This week The Post takes a fresh look at the “best of” New York sports history — areas that are just as worthy of debate, but that haven’t been argued incessantly. Today’s edition: the best cameo in pop culture. It was a day like any other day in Keith Hernandez’s post-baseball life. The career was …
This week The Post takes a fresh look at the “best of” New York sports history — areas that are just as worthy of debate, but that haven’t been argued incessantly. Today’s edition: the best cameo in pop culture.
It was a day like any other day in Keith Hernandez’s post-baseball life. The career was in the books, the end hastened by a balky back, and it was a terrific run: Two championships, one in St. Louis and one in New York. A share of the ’79 MVP. Eleven Gold Gloves. A .296 lifetime average, 2,182 hits.
Now, he spent a lot of time in that winter of 1991-92 asking himself one question:
Then the telephone rang in his Manhattan apartment: It was Scott Boras, his friend and agent. Boras cut to the chase.
“You have an opportunity to do a sitcom episode. It’s a show called ‘Seinfeld.’ Have you heard of it?”
Hernandez was still practicing a ballplayer’s nocturnal itinerary: There was little time to keep up with prime-time TV when you had a game every night. He knew about the show. He hadn’t watched. But he was intrigued. Boras told him the gig paid $15,000. Sold.
“I got the call on Thursday,” Hernandez recalls. “Scott FedEx-ed me the script Friday. And by Saturday, I was on a plane to Los Angeles.”
It didn’t take long for Hernandez, one of the coolest athletes New York had ever seen, to be struck by a most unfamiliar sensation: pure, unvarnished terror. When the script arrived he realized this wasn’t some one-off scene-stealing spot; this was a full-blown “guest star” gig.
“What,” he asked, “have I gotten myself into?”
Hernandez had never been bashful seeking advice when he was a baseball player, often relying on his father for counsel. And he had a friend, Marsha Mason, who also happened to be a four-time Academy Award nominee for Best Actress. The first thing he needed to do was memorize his lines. She had a trick for him.
“Memorize Line 1,” she said. “Then memorize Line 1, plus 2. Then Lines 1, 2 plus 3.”
And so on.
“And work on the lines every night before you go to bed. This way they percolate in your mind while you’re sleeping.”
Hernandez remembers: “Of course, by the time I landed in LA, I hadn’t only memorized all of my lines, but all of everyone’s lines. I knew the whole script by heart. But I also knew this: I was playing myself. There was no need to try and be Brando.”
The week in LA was a blur: exhilarating, exhausting, terrifying. Seinfeld was gregarious from the start, not surprising since it was his idea to recruit his favorite player from his favorite team for the quintessentially Seinfeld-ian plot of the show, which would become “The Boyfriend”:
Jerry and George meet Keith in a gym … before Jerry can approach Keith, Keith recognizes Jerry and says they should get together … Jerry behaves like a smitten schoolgirl explaining his new friend to Elaine … and Elaine winds up going on a date with Keith, and Elaine recognizes Jerry is jealous but wonders “are you jealous of him or me?” … and in a classic subplot it turns out Kramer and Newman have resented Hernandez for years for an incident after a 1987 Mets game … which Jerry disproves by channeling Jim Garrison and “JFK” … and the friendship then stalls when Keith asks Jerry to help him move …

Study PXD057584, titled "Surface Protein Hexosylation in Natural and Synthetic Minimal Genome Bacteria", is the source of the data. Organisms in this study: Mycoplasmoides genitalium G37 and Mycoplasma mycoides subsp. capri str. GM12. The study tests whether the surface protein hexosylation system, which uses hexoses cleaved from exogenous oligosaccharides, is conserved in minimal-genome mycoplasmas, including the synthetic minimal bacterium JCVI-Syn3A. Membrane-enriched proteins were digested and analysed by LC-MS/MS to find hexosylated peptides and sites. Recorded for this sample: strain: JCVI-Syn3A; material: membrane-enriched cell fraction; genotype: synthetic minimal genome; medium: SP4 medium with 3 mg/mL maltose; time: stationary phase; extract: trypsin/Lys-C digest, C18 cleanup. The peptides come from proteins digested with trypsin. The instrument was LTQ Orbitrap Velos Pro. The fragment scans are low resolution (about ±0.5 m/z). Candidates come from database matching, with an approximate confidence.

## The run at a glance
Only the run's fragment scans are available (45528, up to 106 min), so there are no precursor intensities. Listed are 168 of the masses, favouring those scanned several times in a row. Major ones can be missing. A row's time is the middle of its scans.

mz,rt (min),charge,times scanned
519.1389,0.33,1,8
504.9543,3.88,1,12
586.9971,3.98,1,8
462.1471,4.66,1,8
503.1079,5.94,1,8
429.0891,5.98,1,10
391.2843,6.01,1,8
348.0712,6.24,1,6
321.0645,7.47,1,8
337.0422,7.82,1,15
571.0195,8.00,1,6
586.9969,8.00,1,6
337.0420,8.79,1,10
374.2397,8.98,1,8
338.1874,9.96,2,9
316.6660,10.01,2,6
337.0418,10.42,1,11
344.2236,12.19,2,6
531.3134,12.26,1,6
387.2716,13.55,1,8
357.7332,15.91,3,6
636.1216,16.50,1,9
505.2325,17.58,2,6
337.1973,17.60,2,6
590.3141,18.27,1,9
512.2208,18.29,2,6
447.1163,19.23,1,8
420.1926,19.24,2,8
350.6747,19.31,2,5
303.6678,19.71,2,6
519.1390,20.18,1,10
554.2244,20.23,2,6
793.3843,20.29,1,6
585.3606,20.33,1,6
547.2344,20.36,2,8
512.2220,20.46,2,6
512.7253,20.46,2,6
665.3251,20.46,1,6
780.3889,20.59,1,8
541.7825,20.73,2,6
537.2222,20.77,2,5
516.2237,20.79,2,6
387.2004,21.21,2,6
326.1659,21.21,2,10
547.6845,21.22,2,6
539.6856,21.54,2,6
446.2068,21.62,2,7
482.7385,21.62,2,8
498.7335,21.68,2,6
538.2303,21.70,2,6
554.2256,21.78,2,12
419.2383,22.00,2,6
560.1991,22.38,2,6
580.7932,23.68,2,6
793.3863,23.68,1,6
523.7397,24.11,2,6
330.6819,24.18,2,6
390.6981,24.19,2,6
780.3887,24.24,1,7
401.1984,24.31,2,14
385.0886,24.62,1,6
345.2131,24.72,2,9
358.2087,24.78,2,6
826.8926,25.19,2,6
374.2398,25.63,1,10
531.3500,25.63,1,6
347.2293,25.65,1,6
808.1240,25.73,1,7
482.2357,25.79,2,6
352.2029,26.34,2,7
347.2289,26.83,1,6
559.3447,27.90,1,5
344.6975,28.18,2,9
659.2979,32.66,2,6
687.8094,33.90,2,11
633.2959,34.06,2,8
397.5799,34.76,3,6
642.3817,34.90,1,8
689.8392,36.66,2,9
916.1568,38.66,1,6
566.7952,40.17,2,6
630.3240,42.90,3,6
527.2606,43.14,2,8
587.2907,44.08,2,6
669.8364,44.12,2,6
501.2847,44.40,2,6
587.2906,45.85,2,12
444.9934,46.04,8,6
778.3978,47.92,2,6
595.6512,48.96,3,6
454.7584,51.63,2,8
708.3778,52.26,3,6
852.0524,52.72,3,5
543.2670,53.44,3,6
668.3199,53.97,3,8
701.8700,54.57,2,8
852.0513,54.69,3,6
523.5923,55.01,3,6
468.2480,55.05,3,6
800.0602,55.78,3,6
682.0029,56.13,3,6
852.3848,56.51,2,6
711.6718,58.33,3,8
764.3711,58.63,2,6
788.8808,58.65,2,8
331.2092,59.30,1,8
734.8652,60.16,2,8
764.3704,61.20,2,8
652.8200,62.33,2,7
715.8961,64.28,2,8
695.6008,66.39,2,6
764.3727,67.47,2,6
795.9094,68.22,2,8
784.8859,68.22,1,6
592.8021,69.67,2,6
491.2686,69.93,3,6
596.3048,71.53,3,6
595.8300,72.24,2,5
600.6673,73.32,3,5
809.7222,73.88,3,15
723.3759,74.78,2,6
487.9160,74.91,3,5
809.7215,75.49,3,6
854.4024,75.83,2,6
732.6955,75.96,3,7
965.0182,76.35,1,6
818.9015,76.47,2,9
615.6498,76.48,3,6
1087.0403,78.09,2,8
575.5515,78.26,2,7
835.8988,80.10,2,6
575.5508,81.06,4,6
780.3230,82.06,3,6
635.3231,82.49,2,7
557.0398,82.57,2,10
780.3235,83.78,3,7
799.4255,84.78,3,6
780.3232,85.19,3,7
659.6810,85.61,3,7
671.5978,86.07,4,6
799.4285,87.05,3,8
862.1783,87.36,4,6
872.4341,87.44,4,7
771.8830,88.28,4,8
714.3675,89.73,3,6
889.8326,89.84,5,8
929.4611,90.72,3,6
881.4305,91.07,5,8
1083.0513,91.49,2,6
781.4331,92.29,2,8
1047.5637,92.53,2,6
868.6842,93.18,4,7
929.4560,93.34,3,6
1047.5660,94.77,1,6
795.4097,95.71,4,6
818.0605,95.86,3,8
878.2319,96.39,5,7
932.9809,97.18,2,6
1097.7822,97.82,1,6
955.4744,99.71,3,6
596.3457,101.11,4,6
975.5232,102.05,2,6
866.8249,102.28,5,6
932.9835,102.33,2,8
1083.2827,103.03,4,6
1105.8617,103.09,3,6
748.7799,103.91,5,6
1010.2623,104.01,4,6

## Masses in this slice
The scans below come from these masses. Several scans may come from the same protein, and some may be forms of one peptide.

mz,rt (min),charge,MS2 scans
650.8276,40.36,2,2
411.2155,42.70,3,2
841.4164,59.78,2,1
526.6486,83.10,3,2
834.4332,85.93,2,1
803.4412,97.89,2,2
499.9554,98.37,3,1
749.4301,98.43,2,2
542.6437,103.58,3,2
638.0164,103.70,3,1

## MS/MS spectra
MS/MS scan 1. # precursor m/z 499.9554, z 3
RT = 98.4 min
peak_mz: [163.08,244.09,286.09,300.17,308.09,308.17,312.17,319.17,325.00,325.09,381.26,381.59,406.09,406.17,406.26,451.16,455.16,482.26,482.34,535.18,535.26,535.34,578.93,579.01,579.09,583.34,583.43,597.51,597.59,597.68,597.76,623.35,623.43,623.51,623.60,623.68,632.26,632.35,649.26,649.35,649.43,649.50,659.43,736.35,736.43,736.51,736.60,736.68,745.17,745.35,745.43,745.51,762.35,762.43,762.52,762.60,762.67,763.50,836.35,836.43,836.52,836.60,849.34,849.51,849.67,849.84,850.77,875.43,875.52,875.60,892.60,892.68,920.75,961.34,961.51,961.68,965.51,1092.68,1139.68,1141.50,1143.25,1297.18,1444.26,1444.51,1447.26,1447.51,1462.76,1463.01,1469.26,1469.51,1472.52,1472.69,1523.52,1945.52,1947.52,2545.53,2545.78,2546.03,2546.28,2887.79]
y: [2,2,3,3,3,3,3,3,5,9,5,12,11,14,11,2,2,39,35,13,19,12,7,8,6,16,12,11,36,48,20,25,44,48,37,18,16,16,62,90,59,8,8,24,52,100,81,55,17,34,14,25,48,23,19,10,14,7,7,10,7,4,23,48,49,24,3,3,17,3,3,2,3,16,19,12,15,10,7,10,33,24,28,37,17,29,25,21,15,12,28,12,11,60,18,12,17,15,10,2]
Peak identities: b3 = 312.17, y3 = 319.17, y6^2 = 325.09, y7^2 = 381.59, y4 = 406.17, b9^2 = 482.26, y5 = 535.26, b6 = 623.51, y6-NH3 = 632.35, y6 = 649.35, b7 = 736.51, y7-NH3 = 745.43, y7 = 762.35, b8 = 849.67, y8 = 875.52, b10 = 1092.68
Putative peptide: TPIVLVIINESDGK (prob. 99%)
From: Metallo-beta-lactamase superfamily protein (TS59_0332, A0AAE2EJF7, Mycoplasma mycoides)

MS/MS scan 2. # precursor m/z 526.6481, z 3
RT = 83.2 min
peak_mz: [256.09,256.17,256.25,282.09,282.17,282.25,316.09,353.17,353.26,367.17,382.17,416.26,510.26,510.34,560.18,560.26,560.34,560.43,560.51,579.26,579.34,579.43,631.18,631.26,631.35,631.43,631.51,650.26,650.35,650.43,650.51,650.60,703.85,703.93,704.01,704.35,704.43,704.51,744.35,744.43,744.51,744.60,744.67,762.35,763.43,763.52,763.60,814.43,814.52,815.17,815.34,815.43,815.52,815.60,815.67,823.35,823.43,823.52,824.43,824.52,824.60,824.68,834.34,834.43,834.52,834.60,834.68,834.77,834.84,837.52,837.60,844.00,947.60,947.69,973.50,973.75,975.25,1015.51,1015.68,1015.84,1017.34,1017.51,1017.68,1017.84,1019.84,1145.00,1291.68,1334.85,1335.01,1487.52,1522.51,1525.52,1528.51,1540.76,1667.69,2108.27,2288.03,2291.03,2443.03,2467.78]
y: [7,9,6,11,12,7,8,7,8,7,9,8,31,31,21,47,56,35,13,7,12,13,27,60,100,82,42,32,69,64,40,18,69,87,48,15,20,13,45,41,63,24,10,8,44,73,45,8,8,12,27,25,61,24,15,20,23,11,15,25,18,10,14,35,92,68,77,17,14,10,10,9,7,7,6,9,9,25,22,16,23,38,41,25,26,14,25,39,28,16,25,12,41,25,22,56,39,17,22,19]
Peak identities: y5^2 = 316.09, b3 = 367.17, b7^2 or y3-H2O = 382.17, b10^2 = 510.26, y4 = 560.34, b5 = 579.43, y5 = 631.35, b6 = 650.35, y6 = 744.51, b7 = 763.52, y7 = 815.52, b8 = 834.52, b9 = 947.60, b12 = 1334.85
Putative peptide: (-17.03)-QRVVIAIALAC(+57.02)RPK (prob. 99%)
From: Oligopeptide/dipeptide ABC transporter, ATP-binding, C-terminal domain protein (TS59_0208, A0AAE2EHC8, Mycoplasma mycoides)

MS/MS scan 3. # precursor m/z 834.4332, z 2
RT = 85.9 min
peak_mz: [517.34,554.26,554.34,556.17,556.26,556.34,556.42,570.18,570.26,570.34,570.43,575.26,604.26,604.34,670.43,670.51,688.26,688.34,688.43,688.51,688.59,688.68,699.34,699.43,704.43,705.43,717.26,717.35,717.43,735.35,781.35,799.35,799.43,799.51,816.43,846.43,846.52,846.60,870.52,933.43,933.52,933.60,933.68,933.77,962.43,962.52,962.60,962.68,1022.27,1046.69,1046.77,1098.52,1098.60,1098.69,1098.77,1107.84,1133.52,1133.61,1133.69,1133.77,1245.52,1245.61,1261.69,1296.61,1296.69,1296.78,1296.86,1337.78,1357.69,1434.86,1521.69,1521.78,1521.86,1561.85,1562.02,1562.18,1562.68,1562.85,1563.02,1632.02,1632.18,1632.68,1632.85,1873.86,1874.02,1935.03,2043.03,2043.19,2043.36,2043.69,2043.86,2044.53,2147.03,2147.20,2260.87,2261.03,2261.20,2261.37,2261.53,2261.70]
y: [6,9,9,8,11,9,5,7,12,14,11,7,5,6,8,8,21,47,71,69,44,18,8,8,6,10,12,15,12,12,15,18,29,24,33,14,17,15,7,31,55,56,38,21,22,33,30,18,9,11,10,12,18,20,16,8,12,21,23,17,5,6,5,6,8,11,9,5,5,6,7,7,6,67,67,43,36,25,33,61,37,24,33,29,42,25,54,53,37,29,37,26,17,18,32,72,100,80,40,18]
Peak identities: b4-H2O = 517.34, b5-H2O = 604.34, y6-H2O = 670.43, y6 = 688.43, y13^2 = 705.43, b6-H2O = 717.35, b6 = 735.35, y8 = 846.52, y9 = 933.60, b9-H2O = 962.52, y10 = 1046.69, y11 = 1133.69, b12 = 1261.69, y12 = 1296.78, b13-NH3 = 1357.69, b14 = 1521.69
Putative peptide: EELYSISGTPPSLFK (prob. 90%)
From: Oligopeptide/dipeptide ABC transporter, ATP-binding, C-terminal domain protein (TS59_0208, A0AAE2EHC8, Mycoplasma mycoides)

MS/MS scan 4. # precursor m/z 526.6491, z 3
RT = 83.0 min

Got all that?
There was more. It’s easy to forget but the show Hernandez parachuted in for was only 33 episodes into its run, it had a small and loyal niche audience but was nowhere near the pop-culture behemoth it would become. The crew was never certain of the show’s future and, in fact, co-creator Larry David believed this hour-long episode might well be its make-or-break moment.
“He was nice enough not to tell me that until later,” Hernandez says. “I was petrified enough.”
What David did share was the importance of real laughter, not a laugh track, for full impact. So Hernandez, rookie thespian, wouldn’t only have to summon lines, figure out believable facial expressions, hit marks … he’d require some on-point comic timing, also.
Seinfeld saw he was nervous. “You’re Keith Hernandez! You played baseball in front of 50,000 people! There’s 200 people here, how hard is that?”
Maybe that helped later, when in a voice-over Hernandez delivered the show’s signature line expertly: “I’m Keith Hernandez!”
The show aired for the first time on NBC on Feb. 12, 1992, and was an immediate hit, going directly into the early canon of must-see episodes, which already included “The Chinese Restaurant” and would within a year add “The Contest” and, later, countless others. Seinfeld has long said “The Boyfriend” is his favorite of the show’s 180 episodes. In 1997 TV Guide ranked it fourth on the list of “100 Greatest TV Episodes of All Time.”
For Hernandez — who insists he’s only seen the episode twice (“I’m still too nervous!”) — it was a career catapult; he was always going to be revered by Mets fans, but this provided a level of fame even baseball never offered. He eventually settled comfortably into a broadcasting career, still enjoys the annual residual checks from the show, usually around $3,000 or so. When he wrote a book in 2017 there was little question what the title would be: “I’m Keith Hernandez.”
“I never thought it would have the legs it’s had,” he says. “It really is astonishing.”